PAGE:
Ride in ambulance routine but deadly serious

on .

By Nicole Anderson

Posted Feb. 28, 2016 at 3:15 AM 

DURHAM — “Quick, there’s been a call, hop out and I’ll park your car,” shouted Amanda St. Martin, a paramedic at McGregor Memorial EMS.

It was Wednesday afternoon, and I had just signed up to participate in an ambulance ride-along with McGregor EMS, which is a volunteer, nonprofit organization that provides emergency ambulance service to the communities of Durham, Lee, Madbury and the University of New Hampshire. I arranged this ride-along in order to get the inside scoop on the care McGregor EMS's volunteers provide the community.

McGregor EMS offers CPR safety training and certification for schools, education for EMS professionals and CPR and first aid training for the public. With over 70 active EMT's, an Advanced Life Support team of 14 experienced paramedics, 20 advanced EMT's and EMT-intermediates and three fully equipped ambulances, McGregor EMS provides speedy and high-quality care around the clock.

While the McGregor EMS responders were trained volunteers, I was not. My adrenaline was pumping. It was my first time in an ambulance.

“Make sure you buckle up,” EMT crew chief Kyle Scarano, 22, a recent graduate of UNH, said to me from the driver’s seat.Across from me sat Eric Macdonald, another EMT and current UNH student.

Macdonald, 21, explained we were on call to transport a patient from Wentworth-Douglass Express Care in Lee to Wentworth-Douglass Hospital in Dover.

“We go on calls to the express care a lot,” Macdonald said. “Usually, they’re not too serious. This is just an Alpha-level call, so we aren’t using lights or sirens.”

Macdonald said the dispatchers use the Medical Priority Dispatch System, which is a method of categorizing and prioritizing emergency incidents. The determinant level classification runs Alpha through Echo in terms of urgency. This Alpha-level call meant the patient was having sustained non-life threatening injuries.

As we pulled up to the urgent care center, Macdonald pulled a blue duffel bag out of a compartment at the front of the ambulance, explaining it was the “first-in bag” that contained most supplies they would need on scene.

Scarano, Macdonald and Brendan McAdams, 21, a probationary provider and paramedic student at the New England EMS Institute, unloaded the stretcher from the ambulance, guiding it through the hallways of urgent care. I followed them like a shadow, making sure to stay well out of the way.

The three men were professional and efficient, and it seemed they had the patient loaded back into the ambulance in a matter of minutes.

Due to Health Insurance Portability and Accountability Act (HIPAA) regulations, personal information regarding the patient was confidential, but it was clear the patient was in pain.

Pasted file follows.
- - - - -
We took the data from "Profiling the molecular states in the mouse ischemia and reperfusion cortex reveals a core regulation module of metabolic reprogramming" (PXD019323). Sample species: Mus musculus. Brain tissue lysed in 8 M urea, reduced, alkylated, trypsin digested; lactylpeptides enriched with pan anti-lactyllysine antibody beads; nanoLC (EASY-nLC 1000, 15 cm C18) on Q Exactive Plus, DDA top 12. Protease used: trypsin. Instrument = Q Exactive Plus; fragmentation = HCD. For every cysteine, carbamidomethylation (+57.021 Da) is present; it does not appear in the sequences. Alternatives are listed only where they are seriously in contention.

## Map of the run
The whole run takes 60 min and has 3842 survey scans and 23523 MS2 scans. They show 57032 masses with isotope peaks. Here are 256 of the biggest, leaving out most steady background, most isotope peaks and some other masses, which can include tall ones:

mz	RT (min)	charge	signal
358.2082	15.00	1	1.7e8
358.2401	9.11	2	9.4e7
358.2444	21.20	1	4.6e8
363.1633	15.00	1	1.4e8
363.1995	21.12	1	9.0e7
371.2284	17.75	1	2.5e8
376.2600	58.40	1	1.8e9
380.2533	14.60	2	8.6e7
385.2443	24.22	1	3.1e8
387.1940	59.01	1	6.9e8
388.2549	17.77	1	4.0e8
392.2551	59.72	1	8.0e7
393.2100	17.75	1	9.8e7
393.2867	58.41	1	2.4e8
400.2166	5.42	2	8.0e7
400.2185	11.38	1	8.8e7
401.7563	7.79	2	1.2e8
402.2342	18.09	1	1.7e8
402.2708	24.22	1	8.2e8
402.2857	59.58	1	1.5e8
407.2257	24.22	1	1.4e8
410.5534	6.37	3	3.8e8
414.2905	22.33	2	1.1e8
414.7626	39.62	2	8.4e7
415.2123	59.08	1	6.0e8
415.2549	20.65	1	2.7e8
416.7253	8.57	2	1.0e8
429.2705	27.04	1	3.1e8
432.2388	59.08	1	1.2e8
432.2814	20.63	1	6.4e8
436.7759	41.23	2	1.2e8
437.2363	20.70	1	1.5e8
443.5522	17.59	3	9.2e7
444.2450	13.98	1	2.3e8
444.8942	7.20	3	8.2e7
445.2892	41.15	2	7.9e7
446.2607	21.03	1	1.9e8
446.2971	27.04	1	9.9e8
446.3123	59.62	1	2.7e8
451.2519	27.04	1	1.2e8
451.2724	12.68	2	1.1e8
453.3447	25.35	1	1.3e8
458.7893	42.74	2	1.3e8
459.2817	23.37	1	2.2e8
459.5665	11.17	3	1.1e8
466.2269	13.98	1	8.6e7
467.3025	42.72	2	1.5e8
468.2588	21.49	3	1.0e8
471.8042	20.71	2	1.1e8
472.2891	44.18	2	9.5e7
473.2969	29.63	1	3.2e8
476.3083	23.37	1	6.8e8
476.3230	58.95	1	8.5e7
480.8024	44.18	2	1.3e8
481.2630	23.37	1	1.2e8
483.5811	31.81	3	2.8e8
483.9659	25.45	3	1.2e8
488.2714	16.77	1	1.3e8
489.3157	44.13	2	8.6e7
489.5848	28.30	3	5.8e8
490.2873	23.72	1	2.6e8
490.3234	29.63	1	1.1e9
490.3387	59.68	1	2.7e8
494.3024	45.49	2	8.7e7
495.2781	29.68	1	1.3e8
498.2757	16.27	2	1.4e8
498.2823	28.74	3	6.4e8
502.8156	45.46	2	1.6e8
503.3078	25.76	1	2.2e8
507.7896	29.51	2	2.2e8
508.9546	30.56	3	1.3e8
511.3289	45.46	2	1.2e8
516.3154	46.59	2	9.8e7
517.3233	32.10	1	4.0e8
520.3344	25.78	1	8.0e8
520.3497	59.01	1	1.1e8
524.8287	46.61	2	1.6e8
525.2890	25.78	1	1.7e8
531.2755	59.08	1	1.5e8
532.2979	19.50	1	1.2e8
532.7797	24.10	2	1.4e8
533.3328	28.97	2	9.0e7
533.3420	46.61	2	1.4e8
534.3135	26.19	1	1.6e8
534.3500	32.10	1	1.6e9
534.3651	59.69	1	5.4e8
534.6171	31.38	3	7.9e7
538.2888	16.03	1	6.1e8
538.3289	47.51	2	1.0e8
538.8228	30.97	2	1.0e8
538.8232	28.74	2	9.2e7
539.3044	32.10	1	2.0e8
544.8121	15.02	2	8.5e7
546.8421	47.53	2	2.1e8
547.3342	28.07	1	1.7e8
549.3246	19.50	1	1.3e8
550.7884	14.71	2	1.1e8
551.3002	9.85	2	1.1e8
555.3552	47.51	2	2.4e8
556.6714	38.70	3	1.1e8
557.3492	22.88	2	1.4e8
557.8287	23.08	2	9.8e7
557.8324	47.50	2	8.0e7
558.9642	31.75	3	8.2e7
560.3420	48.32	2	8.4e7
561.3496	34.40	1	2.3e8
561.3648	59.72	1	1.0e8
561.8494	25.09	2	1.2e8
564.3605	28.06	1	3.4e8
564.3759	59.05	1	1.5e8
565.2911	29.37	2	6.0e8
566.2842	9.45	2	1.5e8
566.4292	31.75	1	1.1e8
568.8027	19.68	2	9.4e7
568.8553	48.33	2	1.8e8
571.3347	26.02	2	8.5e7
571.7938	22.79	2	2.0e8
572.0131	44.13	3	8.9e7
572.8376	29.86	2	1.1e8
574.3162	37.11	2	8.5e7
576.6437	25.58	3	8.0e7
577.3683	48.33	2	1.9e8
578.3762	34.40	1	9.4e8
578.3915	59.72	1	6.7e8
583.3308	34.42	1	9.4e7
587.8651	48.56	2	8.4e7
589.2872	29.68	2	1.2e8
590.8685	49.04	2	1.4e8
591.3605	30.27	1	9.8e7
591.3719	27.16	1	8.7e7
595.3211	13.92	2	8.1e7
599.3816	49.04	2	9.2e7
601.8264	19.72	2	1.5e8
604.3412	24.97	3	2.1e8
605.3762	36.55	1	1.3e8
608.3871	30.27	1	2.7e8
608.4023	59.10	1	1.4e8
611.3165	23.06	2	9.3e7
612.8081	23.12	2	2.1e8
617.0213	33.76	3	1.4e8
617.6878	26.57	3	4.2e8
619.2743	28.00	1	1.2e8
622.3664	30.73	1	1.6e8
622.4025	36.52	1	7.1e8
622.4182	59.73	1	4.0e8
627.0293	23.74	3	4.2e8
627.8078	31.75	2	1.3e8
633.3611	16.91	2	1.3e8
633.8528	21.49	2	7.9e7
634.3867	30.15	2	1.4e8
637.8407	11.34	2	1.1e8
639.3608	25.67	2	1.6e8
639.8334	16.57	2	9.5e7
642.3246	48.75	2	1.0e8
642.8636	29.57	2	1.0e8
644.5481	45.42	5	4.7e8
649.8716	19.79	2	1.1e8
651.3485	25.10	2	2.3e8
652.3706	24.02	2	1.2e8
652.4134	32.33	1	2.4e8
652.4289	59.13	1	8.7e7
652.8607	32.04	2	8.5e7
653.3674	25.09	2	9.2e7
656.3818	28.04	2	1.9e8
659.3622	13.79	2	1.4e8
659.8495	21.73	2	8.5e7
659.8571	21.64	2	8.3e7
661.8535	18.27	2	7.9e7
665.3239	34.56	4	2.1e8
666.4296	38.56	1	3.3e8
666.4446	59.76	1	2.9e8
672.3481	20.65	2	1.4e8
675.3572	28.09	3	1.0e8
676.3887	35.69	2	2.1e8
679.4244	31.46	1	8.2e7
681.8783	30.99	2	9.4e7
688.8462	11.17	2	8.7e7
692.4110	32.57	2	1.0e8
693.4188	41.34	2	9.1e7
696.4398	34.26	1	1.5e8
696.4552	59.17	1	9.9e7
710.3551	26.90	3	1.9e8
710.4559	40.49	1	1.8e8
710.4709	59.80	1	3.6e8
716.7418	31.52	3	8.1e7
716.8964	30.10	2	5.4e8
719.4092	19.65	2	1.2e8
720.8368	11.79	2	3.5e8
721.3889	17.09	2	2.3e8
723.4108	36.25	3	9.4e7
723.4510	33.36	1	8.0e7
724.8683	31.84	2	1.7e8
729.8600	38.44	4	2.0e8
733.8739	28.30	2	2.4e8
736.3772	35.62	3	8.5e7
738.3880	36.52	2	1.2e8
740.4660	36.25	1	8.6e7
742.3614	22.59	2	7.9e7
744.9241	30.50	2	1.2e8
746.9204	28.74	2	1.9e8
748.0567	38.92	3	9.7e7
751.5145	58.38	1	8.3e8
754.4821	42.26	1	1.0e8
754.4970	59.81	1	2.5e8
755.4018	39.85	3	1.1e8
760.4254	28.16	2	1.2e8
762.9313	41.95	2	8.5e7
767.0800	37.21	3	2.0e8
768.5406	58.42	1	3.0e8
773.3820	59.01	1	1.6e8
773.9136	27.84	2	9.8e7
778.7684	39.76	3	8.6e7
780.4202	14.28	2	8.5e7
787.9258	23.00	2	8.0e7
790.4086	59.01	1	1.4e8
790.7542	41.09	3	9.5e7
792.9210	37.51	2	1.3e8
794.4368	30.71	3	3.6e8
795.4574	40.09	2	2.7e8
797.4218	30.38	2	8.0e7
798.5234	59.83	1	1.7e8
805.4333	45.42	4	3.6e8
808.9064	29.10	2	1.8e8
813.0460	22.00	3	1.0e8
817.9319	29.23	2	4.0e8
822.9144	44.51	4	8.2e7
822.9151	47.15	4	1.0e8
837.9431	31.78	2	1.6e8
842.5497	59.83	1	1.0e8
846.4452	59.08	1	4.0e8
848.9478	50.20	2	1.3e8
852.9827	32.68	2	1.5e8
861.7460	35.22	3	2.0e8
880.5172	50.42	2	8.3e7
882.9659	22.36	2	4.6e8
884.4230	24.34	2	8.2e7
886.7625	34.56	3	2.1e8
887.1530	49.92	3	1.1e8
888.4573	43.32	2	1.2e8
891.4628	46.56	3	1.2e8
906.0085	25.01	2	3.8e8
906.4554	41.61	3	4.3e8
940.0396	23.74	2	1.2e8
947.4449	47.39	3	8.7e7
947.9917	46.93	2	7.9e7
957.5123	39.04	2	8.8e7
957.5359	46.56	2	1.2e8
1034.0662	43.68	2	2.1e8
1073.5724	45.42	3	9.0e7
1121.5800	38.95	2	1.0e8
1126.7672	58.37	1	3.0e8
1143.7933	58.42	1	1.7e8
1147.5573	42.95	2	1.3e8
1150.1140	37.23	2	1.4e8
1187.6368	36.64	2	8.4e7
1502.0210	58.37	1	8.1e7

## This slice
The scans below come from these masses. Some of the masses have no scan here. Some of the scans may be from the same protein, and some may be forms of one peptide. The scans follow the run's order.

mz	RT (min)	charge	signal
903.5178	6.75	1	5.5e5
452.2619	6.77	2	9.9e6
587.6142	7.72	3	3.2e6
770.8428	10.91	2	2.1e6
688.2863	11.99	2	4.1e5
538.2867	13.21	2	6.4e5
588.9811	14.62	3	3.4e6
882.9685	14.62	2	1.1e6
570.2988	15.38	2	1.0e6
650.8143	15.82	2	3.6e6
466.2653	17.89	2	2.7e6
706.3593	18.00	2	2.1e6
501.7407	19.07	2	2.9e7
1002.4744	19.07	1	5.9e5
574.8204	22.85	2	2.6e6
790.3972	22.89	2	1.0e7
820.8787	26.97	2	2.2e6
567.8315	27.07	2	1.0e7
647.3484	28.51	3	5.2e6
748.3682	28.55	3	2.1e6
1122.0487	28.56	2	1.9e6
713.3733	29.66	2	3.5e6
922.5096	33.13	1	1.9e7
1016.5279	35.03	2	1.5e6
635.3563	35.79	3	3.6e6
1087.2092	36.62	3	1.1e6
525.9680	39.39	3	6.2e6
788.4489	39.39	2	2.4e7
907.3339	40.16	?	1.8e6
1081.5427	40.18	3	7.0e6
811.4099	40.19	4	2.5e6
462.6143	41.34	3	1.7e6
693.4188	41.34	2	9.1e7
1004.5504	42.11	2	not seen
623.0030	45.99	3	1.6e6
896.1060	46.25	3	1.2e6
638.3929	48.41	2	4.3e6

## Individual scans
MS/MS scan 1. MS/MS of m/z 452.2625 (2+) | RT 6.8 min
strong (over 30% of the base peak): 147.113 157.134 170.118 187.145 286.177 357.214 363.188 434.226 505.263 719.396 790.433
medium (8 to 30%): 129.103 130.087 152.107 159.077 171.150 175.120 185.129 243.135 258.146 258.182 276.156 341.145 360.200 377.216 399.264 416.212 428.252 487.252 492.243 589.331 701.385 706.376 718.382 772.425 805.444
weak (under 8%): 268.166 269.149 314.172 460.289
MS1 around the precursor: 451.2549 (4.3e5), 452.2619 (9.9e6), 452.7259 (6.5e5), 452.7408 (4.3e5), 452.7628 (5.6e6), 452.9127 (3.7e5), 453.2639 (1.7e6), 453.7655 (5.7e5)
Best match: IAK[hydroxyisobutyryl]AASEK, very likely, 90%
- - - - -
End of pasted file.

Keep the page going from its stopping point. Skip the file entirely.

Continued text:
McAdams and Macdonald sat on either side of the patient while Scarano drove us to the hospital. They asked the patient routine questions such as what day it was, who the current president was and where we were at that time.

They measured the patient’s blood pressure, blood glucose level and temperature all while engaging the patient in a conversation about how they were feeling and the history of their condition.

The patient was disoriented and expressed experiencing a high level of pain, but maintained a good attitude.

“Do people like riding these?” the patient asked the EMTs, causing them to laugh good-naturedly.

“Well, we do, but the patients normally don’t” Macdonald said.After the crew safely transferred the patient into the hands of doctors awaiting the arrival at the hospital, they sanitized the stretcher and the ambulance equipment before the ambulance traveled back to McGregor EMS. The process was thorough and seemed routine.

I was struck by how level-headed the EMTs were, operating calmly and authoritatively in a potentially stressful environment. It was only when we were on our way back to the station that I learned how serious the patient’s situation was. While not life-or-death, the patient's condition warranted further care and attention. It shocked me.

“I’m surprised you got to see a pretty serious call, that doesn’t usually happen (when responding to calls from the express care),” Macdonald said.

Macdonald said the call easily could have been classified as more urgent than its Alpha status. However, because the dispatch call came from express care in Lee, McGregor EMS had no control over the classification.

After returning to Durham, Bill Cote, executive director of McGregor EMS, met us at the door.

“So what did you think?” Cote asked while praising the responders' work. “I get goose bumps, I couldn’t be prouder of these kids. It’s patient-centric care here.”

Although I am hoping this first ambulance ride will also be my last, after watching these McGregor EMS responders at work, I can easily say that, should anything happen, I know I would be in good hands.

Originally posted at http://www.fosters.com/article/20160228/NEWS/160229466/14436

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